Friday, March 01, 2019

Just a Regular Day of Nursing...On A Day Off

Kristi on her birthday breakfast, after finishing another night shift of nursing.

My sister is a nurse. She's pretty damn amazing, and cares for people as part of and outside of her job.

One summer day she was biking back to her apartment from our place. Near her building is a bus stop where bus drivers often park their buses and take a break at the convenience store on the corner.

While a bus was sitting there and the bus driver was inside, Kristi noticed a woman sitting on the corner, her legs splayed into the street. She seemed kind of disoriented and was swaying back and forth. Kristi was concerned she was going to fall forward into the street.

Kristi could have just crossed the street on the opposite side and pedaled on her way. Being a nurse, she stopped.

She spoke with this woman for a bit. The woman was slurring her words, unsure of where she was, wasn't even sure of her name. As they spoke, Kristi noticed that she had a medical tag around her neck and she looked at it. The woman had diabetes, and Kristi immediately associated the woman's odd behavior with low blood sugar.

By this time, the bus driver had come out of the store and was going to start his route again; Kristi asked him to call an ambulance. He went back into the convenience store and guess who he called? His manager. Yep, because a metro transit manager can definitely help someone in a medical emergency! The driver came out and talked with Kristi, told her that this woman rides their bus all the time, they often see her, but they've never seen her like this.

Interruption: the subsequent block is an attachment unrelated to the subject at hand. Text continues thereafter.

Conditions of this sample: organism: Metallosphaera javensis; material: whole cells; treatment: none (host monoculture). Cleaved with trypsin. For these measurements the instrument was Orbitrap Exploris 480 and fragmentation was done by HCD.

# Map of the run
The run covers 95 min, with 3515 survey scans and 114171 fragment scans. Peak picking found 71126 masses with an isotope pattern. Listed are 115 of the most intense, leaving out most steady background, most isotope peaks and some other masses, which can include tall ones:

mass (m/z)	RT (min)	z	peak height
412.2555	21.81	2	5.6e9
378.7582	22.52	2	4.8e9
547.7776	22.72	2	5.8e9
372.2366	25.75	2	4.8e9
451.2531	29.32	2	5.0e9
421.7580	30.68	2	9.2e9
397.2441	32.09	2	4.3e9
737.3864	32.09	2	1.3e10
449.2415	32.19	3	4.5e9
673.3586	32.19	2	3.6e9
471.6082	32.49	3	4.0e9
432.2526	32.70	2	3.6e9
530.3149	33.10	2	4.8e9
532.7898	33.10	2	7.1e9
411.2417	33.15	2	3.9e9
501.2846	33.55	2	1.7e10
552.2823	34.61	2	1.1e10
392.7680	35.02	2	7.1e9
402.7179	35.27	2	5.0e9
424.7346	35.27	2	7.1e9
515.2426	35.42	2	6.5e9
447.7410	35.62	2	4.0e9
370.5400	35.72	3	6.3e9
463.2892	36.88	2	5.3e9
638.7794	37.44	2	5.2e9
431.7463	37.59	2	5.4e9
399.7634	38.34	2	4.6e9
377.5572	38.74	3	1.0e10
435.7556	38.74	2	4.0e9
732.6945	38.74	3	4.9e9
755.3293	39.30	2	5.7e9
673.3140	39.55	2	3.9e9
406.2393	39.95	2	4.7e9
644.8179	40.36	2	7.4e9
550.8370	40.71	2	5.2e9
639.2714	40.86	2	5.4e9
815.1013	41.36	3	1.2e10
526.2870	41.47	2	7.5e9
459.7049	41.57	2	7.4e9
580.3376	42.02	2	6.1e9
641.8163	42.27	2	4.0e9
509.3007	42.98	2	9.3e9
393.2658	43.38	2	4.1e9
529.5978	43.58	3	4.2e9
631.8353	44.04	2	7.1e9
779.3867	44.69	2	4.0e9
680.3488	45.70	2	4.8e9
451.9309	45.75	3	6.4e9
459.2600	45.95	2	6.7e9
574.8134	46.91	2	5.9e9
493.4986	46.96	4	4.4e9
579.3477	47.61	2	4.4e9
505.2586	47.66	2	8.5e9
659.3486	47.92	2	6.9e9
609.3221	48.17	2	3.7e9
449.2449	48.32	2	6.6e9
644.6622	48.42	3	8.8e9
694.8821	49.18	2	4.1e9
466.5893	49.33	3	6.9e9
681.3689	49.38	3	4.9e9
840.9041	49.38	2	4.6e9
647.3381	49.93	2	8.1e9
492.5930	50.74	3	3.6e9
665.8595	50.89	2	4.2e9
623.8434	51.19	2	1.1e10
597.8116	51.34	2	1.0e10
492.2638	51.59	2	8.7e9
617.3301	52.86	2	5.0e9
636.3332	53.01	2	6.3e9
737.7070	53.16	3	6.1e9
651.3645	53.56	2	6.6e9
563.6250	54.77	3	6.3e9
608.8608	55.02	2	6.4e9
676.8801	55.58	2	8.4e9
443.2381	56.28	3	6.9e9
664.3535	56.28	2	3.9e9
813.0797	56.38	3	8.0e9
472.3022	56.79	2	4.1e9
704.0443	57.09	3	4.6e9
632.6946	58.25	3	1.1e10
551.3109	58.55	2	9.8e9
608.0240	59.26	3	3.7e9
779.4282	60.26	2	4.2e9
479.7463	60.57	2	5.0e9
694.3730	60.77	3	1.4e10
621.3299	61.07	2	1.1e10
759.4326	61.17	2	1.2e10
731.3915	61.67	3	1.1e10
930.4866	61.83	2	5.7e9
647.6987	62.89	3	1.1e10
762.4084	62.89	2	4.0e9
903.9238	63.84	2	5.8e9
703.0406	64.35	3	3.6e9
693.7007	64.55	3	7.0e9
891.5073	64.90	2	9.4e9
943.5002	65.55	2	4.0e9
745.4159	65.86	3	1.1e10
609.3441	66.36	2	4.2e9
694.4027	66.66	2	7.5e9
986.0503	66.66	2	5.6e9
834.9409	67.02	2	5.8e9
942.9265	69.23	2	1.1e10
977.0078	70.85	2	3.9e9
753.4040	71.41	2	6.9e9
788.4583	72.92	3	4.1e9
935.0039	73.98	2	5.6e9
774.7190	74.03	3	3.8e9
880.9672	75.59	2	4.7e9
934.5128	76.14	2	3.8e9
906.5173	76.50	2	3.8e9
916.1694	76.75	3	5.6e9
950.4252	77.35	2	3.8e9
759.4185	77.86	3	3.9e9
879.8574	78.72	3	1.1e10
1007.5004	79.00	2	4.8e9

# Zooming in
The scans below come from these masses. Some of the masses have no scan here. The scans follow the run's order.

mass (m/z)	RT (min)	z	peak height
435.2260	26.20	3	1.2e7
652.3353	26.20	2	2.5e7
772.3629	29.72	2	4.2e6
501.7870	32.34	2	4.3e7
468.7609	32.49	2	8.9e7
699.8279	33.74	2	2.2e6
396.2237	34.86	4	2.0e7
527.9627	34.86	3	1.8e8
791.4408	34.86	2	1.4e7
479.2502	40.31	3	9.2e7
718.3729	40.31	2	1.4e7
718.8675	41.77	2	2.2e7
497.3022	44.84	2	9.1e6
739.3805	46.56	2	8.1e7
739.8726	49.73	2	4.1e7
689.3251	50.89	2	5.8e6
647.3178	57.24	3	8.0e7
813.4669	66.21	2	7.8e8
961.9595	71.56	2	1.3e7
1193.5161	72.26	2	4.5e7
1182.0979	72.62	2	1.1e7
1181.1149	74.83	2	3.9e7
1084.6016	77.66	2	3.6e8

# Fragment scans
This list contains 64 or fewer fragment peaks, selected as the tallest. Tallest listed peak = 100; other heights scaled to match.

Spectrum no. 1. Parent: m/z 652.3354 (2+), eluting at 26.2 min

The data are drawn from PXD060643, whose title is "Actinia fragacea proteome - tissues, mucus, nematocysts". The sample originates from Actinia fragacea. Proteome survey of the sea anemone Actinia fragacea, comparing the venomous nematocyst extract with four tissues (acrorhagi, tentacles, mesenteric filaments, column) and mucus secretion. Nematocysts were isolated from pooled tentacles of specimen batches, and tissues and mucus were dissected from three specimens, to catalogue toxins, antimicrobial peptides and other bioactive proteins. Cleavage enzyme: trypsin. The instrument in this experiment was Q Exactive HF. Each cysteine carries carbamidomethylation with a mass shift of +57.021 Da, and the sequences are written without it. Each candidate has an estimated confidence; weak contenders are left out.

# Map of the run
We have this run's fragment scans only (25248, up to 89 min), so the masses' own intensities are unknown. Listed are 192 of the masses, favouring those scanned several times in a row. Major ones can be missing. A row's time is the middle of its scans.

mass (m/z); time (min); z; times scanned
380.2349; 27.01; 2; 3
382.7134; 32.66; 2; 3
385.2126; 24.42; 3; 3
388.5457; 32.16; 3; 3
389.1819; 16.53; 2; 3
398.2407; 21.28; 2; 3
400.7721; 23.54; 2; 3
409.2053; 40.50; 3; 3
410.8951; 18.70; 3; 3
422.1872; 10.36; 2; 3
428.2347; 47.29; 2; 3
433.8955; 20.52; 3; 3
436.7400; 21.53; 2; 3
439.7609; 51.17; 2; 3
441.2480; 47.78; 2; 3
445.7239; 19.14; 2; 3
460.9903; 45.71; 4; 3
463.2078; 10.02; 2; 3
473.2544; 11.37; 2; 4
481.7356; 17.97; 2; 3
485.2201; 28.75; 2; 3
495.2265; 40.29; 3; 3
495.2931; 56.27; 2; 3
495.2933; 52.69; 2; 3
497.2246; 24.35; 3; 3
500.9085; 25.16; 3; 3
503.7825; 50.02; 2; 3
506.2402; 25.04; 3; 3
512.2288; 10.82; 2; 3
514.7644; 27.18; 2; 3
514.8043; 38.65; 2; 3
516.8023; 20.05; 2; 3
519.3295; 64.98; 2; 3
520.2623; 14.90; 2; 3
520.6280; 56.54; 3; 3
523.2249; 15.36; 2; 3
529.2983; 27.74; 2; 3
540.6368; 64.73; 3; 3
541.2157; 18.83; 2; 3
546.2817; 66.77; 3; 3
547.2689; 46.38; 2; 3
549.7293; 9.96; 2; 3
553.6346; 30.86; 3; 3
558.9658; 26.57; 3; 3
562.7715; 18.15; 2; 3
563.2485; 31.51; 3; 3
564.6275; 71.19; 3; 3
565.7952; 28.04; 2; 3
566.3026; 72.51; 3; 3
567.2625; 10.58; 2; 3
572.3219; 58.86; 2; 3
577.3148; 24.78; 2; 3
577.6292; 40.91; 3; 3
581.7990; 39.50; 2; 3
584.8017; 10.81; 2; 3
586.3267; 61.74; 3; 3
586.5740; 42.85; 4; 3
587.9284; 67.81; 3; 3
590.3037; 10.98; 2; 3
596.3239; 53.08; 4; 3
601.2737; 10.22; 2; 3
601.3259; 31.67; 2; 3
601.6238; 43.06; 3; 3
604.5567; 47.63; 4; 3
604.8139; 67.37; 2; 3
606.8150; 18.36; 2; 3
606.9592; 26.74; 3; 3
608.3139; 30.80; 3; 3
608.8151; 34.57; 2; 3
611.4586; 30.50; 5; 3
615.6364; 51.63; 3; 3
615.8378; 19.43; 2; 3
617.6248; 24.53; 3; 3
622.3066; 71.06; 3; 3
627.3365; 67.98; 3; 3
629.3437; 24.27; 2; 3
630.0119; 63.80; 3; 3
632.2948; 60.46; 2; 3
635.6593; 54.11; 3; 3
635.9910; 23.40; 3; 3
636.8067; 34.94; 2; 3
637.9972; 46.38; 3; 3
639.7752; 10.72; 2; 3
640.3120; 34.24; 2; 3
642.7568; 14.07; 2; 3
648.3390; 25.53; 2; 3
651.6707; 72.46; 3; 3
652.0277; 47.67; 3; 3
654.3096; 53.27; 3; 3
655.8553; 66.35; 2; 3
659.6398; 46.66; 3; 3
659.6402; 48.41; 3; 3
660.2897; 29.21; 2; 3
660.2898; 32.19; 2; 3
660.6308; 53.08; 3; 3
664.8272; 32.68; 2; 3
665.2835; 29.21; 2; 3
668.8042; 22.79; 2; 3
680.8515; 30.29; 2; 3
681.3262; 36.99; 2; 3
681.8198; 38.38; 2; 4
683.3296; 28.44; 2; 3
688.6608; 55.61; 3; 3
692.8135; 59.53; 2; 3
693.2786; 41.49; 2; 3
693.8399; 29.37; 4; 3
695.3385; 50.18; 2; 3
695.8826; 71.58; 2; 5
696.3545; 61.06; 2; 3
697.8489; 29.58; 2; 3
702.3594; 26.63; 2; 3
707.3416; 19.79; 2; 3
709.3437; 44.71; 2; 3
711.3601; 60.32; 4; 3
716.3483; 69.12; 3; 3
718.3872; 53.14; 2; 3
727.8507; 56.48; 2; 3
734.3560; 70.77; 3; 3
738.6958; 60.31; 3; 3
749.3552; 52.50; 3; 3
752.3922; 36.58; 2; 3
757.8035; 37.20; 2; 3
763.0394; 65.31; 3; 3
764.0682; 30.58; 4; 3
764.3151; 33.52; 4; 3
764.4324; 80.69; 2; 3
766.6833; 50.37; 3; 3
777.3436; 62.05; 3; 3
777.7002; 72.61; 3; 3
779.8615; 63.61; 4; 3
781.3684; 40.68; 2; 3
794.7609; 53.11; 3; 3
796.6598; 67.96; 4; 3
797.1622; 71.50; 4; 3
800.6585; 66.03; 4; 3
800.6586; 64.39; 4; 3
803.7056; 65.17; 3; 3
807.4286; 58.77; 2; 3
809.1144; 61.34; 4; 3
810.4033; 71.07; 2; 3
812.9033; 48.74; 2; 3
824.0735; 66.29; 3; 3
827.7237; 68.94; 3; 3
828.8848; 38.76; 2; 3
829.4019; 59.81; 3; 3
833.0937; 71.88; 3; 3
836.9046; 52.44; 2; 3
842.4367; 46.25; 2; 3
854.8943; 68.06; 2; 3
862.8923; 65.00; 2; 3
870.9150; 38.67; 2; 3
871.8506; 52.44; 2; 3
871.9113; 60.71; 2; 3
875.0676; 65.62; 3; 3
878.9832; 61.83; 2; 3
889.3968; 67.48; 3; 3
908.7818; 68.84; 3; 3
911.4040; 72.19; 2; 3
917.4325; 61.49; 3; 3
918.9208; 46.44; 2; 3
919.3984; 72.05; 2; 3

Finally an ambulance arrived, and they began to care for this woman. Kristi stuck around to make sure she'd be all right, and the EMTs told her that the woman's blood sugar was 11. I wasn't sure what that meant, but Kristi said that's near comatose; she shouldn't have been conscious. (Normal blood sugar is between 70-130 when fasting, higher after meals.)

They loaded the woman up in the ambulance and drove off, sirens blaring, to get her the medical attention she needed. Kristi biked the rest of the way home and chalked it up to another day.

Later, when Kristi related this story to me, I was amazed. "Do you realize that you probably saved that woman's life?" I said.

"No, not really," Kristi demurred. "Someone would have stopped."

"No, I don't think so. I think people would assume she was an alcoholic, drunk in the middle of the day. No one would have called an ambulance. Even when you asked someone to call an ambulance, they didn't do it right away. If they did anything they'd probably call the cops to get her out of the street."

After a while, Kristi finally agreed that yes, perhaps, she had saved that woman's life. But, she said, "That's my job."

This story has stuck with me even though it happened last summer, or possibly even the summer before. It's because people like Kristi are in the world, people with goodness in their hearts and a willingness to step into uncertain situations, that I have hope for a better tomorrow for all of us.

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